Is Eating Organic A Waste Of Time … And Money?
But maybe not.
A new study in the Annals of Internal Medicine says organics really don’t pack the nutritional punch that most of us believe. It’s an important point, since organics can deliver a blow to your wallet, often costing as much as 50 percent more than non-organics.
The research looked at 273 studies and tried to figure out whether you truly do get a nutritional bang for your buck. Here’s the essence of what they conclude when comparing standard to conventional:
- Vitamins: no difference
- Minerals: no difference
- Protein: no difference
- Fats: little difference (some organics have higher Omega-3 content)
Now how about other issues? Pesticide content isn’t always as great an advantage, as you might assume.
In some cases, organic doesn’t mean “pesticide free” — some organics contained only about 30 percent less. (Others, though, were zero.)
But then again, since we don’t know all we should know about the long-term effects of pesticides, especially when it comes to kids, even 30 percent may be important.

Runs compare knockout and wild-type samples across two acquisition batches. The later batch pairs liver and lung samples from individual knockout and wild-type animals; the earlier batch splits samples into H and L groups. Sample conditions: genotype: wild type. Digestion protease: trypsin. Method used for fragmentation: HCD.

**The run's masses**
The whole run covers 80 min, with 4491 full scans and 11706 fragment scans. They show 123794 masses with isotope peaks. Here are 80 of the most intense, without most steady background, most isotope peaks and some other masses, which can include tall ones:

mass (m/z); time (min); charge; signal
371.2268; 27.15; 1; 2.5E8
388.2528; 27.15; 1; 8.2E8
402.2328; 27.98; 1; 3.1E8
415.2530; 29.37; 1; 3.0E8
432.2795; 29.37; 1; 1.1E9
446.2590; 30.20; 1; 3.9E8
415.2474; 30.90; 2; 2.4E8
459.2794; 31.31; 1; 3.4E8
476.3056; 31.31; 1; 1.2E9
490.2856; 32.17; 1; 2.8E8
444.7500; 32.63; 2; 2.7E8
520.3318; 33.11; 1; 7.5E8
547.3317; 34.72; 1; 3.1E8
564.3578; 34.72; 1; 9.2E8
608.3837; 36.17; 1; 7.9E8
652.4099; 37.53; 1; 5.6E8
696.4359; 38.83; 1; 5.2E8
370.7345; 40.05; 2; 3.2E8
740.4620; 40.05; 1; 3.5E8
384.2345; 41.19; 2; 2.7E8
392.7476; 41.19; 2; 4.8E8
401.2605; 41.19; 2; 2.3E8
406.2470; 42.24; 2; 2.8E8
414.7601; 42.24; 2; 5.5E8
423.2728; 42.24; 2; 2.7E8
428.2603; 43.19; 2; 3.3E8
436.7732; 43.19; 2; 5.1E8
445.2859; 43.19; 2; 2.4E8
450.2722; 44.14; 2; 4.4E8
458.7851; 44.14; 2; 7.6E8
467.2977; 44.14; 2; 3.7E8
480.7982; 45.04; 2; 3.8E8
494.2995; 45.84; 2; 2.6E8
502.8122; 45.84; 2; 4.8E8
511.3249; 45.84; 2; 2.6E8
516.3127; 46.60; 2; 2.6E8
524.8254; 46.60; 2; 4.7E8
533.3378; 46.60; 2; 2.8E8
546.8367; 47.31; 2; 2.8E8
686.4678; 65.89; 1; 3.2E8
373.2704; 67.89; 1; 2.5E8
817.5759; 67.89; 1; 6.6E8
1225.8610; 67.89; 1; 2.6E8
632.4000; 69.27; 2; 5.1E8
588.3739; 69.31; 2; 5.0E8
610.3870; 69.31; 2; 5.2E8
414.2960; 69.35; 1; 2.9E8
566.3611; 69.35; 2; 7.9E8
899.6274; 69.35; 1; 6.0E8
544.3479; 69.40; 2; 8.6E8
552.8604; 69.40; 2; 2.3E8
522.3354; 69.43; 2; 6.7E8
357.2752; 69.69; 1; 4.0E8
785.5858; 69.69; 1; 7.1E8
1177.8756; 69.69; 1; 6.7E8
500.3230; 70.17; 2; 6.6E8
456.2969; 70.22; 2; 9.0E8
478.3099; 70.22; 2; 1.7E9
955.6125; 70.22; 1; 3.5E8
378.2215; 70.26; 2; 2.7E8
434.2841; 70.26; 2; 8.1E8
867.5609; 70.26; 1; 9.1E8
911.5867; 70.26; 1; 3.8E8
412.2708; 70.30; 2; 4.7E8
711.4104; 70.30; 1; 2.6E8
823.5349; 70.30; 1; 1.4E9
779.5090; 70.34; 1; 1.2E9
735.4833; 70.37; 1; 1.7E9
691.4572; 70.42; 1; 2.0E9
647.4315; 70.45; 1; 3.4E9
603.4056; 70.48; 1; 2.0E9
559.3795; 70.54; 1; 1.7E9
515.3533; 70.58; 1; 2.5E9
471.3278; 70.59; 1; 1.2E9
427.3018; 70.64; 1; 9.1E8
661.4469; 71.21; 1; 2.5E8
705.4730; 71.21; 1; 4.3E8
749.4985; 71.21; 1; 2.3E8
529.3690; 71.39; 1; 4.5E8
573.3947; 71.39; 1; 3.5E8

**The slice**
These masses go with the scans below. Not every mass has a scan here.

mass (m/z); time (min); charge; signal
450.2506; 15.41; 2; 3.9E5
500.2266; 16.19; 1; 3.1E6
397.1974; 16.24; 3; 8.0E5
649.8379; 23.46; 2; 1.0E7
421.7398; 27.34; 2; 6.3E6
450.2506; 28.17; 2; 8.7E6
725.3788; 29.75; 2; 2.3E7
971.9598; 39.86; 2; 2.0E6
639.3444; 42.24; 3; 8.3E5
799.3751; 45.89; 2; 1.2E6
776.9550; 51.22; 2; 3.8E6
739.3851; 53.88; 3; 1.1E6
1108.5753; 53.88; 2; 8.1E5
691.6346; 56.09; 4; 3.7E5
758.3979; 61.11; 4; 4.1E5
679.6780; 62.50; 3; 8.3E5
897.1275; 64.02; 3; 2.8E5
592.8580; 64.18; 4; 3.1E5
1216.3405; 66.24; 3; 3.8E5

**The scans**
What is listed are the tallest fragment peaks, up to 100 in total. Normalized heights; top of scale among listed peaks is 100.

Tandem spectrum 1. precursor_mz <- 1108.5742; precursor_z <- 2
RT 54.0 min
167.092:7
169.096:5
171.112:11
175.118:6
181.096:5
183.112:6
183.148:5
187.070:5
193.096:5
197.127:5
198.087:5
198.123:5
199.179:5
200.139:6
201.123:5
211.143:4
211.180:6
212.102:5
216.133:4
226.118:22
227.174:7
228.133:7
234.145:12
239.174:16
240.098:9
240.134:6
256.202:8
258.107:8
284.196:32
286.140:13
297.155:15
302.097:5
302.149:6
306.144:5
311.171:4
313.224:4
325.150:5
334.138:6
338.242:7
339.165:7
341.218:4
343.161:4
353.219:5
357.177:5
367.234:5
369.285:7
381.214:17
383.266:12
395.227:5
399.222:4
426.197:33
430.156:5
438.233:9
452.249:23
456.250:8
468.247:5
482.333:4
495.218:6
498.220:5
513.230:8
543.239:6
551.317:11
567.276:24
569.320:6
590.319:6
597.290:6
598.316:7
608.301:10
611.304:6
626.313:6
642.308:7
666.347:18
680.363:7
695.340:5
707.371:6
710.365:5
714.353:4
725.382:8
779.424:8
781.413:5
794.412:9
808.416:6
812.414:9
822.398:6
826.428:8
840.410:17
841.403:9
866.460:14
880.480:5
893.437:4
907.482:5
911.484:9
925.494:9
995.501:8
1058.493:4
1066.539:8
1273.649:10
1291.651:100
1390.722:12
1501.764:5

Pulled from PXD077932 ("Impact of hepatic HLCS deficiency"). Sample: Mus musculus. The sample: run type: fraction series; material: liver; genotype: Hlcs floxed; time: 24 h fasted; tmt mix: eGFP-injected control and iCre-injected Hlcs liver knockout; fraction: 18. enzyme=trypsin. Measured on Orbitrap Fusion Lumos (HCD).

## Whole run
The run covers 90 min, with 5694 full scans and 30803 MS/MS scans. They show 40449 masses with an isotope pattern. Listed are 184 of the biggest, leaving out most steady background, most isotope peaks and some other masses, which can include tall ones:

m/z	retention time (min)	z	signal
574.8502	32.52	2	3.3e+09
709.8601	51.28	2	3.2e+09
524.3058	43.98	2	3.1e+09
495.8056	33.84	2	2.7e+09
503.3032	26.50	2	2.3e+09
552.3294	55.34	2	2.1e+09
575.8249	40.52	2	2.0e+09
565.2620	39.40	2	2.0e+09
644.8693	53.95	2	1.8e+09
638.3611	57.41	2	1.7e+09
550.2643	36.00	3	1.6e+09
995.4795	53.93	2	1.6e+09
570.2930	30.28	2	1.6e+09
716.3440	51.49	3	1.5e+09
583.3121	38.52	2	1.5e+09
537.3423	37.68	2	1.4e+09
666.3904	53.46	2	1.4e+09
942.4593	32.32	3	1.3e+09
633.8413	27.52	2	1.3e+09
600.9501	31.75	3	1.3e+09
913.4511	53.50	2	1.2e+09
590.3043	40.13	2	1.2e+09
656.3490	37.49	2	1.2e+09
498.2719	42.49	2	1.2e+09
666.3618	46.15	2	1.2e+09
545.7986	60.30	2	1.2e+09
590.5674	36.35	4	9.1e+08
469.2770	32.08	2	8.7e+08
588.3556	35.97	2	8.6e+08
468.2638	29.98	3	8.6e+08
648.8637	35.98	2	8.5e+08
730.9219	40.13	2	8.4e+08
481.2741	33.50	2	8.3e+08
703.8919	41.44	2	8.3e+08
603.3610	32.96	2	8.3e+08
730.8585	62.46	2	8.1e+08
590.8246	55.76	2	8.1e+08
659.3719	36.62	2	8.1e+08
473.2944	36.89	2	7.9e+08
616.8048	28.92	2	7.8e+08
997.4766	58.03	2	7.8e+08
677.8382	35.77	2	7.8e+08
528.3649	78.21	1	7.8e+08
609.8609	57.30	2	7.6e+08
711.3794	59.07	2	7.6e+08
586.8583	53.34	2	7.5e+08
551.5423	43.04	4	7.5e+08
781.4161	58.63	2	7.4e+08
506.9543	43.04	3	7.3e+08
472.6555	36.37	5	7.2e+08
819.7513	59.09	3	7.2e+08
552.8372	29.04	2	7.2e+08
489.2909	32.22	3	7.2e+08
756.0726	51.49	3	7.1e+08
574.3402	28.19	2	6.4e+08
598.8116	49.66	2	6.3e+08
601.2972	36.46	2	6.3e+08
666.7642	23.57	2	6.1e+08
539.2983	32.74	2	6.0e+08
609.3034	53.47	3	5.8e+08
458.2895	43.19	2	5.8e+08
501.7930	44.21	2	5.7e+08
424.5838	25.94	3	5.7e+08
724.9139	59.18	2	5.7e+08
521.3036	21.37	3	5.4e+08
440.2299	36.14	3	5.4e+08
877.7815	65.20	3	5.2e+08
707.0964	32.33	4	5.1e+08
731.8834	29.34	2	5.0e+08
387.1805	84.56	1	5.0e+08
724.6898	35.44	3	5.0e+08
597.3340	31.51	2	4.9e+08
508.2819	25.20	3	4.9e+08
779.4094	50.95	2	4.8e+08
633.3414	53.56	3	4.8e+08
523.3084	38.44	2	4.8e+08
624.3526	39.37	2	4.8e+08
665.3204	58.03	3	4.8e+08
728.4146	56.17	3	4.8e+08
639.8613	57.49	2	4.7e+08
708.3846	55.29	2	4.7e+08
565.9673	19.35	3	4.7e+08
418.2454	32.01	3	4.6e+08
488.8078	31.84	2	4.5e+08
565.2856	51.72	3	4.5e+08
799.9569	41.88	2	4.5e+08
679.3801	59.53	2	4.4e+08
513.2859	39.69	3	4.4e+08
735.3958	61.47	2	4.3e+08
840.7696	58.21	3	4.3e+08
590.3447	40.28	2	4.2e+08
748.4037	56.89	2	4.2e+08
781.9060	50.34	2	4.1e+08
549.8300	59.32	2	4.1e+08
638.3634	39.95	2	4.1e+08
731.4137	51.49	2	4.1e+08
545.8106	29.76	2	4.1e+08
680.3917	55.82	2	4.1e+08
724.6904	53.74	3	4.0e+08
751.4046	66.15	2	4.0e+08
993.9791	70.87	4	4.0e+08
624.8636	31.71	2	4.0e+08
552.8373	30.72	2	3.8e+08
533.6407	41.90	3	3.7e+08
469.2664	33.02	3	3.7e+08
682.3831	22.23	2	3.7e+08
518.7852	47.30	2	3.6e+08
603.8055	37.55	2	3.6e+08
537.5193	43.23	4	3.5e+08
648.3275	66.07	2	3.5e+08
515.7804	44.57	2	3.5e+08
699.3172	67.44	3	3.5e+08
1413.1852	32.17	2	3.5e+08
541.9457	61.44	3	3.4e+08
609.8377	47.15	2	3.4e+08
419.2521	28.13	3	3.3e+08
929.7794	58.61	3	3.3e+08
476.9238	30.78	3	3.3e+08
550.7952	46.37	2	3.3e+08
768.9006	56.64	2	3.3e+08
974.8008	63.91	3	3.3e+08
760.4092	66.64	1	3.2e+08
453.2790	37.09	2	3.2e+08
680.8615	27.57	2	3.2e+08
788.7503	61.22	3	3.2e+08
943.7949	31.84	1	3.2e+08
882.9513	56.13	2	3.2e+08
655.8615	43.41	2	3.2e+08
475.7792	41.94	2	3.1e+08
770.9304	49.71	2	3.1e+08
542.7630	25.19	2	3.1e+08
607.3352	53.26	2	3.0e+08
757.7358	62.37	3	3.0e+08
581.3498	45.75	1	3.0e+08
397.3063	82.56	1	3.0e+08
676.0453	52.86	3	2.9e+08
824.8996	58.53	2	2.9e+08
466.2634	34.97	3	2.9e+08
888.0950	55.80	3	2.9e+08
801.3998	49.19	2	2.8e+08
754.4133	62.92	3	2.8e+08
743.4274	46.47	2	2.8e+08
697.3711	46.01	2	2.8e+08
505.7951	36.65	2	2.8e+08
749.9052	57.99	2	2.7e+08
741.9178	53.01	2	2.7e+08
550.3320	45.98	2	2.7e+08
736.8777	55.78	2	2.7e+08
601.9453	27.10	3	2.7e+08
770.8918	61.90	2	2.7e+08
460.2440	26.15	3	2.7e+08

Plus, there is the issue of antibiotics going into feed non-organically. We are being bombarded by antibiotics from a lot of sources.
So, all in all, the issues with organics aren’t as clear-cut as we’d like. Nutritionally they seem to be a wash. But from avoidance of chemicals, they may be better.
Cost? Well, that’s up to you.
Either way, eating organic or non-organic fruits, veggies, dairy, etc. is a choice that’s better than a bag of junk food chips.